It can be hurtful when someone twists your name or gives you a nick name that mocks or demeans you. Children can sometimes exhibit a particular instinct for this. It can be an instrument of bullying.

On the other hand, a nick name might be an endearing and affirming thing. When the other speaks your name it can be an act of love – when the lover speaks to the beloved, friend to dear friend, parent to child. Nothing else may be said. Sometimes nothing else needs to be said.

The thought that Jesus might speak my name – my name – is deeply consoling and even exhilarating. The thought is already there in the Prophet: “Do not fear, for I have redeemed you; I have called you by name, you are mine.” (Isaiah 43:1)

The intimacy of having one’s name spoken by the Lord is situated in an ongoing dialogue: Jesus says the sheep “hear his voice” (v.3) and “they know his voice” (v.4) whereas “they do not know the voice of strangers” (v.5). And there are others who will become part of this dialogue because “they will listen to (his) voice”.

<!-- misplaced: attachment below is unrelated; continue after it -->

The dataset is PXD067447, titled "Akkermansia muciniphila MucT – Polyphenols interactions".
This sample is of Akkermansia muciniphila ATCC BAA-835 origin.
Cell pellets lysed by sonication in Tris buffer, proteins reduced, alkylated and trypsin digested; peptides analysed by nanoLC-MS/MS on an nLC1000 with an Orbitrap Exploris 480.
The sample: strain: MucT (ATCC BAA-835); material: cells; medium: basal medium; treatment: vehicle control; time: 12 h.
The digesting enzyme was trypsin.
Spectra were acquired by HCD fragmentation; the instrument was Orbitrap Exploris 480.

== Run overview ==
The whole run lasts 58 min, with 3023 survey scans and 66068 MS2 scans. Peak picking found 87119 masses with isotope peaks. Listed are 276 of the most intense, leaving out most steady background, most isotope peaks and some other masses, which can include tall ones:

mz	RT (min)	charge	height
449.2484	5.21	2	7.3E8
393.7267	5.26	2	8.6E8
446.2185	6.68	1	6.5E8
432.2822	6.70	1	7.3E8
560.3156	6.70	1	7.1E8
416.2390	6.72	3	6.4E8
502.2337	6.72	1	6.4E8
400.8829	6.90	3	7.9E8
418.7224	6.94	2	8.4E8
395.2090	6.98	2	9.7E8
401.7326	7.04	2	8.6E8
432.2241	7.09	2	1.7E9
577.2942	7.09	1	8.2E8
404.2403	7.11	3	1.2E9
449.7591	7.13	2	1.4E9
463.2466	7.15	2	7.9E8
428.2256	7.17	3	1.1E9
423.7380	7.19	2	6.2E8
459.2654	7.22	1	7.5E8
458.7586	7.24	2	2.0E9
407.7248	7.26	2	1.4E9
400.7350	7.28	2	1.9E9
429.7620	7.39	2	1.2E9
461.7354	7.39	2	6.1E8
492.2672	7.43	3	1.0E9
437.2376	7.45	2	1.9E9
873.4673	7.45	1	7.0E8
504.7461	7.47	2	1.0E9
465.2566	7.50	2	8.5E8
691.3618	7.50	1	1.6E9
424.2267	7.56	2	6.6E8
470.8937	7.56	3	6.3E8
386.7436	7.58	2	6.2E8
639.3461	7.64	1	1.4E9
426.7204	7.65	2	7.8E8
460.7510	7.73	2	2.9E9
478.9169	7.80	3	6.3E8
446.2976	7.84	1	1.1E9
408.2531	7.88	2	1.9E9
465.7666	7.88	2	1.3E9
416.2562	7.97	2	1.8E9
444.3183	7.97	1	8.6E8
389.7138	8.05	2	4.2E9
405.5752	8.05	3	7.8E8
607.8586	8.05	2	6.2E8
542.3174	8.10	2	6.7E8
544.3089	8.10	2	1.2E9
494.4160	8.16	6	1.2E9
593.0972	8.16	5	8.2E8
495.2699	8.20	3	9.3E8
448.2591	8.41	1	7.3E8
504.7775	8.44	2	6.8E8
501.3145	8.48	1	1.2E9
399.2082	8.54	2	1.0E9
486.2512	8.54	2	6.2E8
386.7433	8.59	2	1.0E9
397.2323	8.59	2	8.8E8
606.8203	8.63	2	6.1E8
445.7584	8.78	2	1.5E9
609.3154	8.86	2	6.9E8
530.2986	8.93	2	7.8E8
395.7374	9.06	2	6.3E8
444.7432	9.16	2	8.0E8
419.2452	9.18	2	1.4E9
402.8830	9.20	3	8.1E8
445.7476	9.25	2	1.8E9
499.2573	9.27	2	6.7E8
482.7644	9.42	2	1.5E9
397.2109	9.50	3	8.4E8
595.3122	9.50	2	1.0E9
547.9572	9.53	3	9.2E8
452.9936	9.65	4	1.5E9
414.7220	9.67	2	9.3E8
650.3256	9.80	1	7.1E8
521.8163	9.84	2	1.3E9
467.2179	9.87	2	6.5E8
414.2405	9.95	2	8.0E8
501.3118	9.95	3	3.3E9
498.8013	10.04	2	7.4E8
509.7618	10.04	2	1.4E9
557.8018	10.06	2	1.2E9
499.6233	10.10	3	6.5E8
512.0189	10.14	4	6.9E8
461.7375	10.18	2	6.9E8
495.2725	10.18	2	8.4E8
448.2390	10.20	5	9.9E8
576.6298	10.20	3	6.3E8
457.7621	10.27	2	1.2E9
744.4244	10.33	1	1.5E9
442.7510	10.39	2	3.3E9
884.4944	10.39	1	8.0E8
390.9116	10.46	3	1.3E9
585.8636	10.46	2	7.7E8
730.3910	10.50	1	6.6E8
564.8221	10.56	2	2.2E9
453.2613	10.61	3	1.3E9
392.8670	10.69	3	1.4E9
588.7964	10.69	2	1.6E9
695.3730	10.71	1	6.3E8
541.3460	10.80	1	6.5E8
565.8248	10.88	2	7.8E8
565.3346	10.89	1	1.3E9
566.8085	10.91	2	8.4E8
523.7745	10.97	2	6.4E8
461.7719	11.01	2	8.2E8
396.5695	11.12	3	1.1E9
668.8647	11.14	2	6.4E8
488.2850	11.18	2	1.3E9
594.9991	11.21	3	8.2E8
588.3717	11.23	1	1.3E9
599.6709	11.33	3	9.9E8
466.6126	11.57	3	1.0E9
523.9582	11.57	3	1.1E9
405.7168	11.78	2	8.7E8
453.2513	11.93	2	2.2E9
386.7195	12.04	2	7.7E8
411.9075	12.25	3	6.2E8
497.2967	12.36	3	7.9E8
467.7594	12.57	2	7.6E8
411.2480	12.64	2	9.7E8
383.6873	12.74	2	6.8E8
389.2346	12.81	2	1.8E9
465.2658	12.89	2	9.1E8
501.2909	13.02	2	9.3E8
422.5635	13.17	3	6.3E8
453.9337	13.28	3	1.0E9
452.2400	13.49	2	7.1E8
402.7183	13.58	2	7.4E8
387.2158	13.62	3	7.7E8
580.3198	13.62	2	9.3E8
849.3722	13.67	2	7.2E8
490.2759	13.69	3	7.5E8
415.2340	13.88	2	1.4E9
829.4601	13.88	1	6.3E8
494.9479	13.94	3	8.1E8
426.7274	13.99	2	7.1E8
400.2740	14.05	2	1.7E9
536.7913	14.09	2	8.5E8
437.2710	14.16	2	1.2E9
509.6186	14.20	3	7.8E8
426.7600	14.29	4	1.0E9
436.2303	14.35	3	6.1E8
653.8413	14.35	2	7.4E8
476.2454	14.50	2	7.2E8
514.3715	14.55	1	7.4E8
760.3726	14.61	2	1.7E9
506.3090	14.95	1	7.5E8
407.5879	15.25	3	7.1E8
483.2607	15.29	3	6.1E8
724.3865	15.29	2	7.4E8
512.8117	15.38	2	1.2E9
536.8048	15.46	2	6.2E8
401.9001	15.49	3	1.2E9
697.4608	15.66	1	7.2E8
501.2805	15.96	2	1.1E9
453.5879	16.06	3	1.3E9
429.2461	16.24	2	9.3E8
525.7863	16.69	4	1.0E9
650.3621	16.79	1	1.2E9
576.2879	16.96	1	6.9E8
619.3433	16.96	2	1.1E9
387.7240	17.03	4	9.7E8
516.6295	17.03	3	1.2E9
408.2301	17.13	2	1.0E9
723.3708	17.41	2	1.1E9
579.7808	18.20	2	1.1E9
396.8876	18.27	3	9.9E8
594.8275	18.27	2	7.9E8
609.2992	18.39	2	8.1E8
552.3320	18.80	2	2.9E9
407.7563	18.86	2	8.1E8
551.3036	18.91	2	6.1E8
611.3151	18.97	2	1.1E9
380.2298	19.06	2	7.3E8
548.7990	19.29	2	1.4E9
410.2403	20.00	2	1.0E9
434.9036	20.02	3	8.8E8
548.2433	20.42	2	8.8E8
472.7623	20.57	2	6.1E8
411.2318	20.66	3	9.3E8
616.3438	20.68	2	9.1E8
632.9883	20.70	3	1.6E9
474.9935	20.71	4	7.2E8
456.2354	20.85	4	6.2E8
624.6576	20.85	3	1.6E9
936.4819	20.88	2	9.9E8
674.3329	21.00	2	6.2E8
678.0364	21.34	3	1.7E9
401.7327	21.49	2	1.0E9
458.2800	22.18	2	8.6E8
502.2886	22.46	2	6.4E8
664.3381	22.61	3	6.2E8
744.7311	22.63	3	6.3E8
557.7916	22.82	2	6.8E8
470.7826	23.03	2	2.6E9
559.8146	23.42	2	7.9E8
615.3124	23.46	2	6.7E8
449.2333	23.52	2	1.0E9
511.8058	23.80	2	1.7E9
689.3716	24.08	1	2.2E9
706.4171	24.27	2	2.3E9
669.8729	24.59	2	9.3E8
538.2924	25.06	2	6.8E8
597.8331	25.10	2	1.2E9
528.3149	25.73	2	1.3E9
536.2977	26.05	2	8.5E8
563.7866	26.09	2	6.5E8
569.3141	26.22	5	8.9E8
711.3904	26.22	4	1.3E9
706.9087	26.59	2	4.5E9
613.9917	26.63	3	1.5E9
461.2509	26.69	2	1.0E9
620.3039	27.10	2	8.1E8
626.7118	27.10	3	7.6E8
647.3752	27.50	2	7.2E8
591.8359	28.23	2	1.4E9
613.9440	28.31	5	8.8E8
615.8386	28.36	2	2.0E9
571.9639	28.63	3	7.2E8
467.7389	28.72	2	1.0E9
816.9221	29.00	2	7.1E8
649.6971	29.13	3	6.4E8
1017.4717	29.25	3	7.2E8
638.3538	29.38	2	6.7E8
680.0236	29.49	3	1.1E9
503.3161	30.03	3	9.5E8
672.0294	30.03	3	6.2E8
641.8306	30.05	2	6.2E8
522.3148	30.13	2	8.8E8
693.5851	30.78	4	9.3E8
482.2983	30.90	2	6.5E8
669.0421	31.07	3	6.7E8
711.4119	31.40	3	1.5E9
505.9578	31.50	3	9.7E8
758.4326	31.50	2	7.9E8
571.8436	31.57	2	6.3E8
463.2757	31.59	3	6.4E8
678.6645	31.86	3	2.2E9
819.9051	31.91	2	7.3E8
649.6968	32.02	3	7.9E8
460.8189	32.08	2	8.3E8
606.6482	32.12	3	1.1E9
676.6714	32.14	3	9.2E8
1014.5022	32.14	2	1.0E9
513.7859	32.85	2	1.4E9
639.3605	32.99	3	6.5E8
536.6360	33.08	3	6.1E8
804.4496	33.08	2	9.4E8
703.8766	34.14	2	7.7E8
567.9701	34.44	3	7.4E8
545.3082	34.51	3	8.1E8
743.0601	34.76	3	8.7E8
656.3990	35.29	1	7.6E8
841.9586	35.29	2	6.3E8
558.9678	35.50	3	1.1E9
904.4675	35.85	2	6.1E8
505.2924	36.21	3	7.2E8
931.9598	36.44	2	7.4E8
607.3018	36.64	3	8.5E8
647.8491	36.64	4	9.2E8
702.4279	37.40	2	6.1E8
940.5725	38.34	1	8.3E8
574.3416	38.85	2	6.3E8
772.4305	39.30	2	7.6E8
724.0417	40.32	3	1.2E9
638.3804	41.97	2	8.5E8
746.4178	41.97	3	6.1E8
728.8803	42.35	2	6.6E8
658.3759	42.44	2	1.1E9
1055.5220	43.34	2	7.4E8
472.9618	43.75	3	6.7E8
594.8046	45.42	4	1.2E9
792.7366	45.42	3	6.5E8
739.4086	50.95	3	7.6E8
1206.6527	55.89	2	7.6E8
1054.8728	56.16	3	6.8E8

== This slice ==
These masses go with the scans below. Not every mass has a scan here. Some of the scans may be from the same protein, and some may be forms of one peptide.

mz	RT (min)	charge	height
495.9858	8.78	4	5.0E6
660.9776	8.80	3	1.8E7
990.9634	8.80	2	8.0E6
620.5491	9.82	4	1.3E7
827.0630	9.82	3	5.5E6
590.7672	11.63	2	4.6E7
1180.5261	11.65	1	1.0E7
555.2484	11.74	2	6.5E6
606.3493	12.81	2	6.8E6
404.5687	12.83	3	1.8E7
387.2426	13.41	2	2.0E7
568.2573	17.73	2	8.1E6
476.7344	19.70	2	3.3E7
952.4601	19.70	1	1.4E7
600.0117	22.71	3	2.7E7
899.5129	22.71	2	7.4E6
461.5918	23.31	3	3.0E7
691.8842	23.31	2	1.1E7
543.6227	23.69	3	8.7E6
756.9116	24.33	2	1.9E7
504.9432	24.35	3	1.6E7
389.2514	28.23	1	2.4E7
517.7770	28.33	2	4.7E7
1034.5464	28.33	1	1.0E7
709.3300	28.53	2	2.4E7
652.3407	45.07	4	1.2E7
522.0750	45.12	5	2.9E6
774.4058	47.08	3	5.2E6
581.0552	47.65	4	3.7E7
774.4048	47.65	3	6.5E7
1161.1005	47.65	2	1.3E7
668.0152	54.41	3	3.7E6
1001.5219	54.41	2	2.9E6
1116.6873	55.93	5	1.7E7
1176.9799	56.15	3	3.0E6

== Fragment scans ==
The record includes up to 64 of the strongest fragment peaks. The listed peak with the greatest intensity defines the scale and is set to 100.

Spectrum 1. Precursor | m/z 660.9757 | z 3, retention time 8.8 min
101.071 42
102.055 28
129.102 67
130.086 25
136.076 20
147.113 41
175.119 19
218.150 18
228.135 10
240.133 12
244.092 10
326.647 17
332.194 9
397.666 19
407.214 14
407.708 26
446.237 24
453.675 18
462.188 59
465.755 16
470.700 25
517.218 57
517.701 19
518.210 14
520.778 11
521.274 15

This is the very heart of belief/faith and community for John – an intimate relationship with Jesus and a correspondingly intimate knowledge: “I know my own and my own know me just as the Father knows me and I know the Father” (vv.14-15). The intimacy with the Lord is an intimacy with his Father.

Michael Whelan SM

“God is love, and those who abide in love abide in God, and God abides in them.” (1 Jn 4:16). These words from theFirst Letter of John express with remarkable clarity the heart of the Christian faith: the Christian image of God and the resulting image of humankind and its destiny. In the same verse, Saint John also offers a kind of summary of the Christian life: “We have come to know and to believe in the love God has for us”. We have come to believe in God’s love: in these words the Christian can express the fundamental decision of his or her life. Being Christian is not the result of an ethical choice or a lofty idea, but the encounter with an event, a person, which gives life a new horizon and a decisive direction.” [The opening words of Pope Benedict XVI’s first encyclical, Deus caritas est.]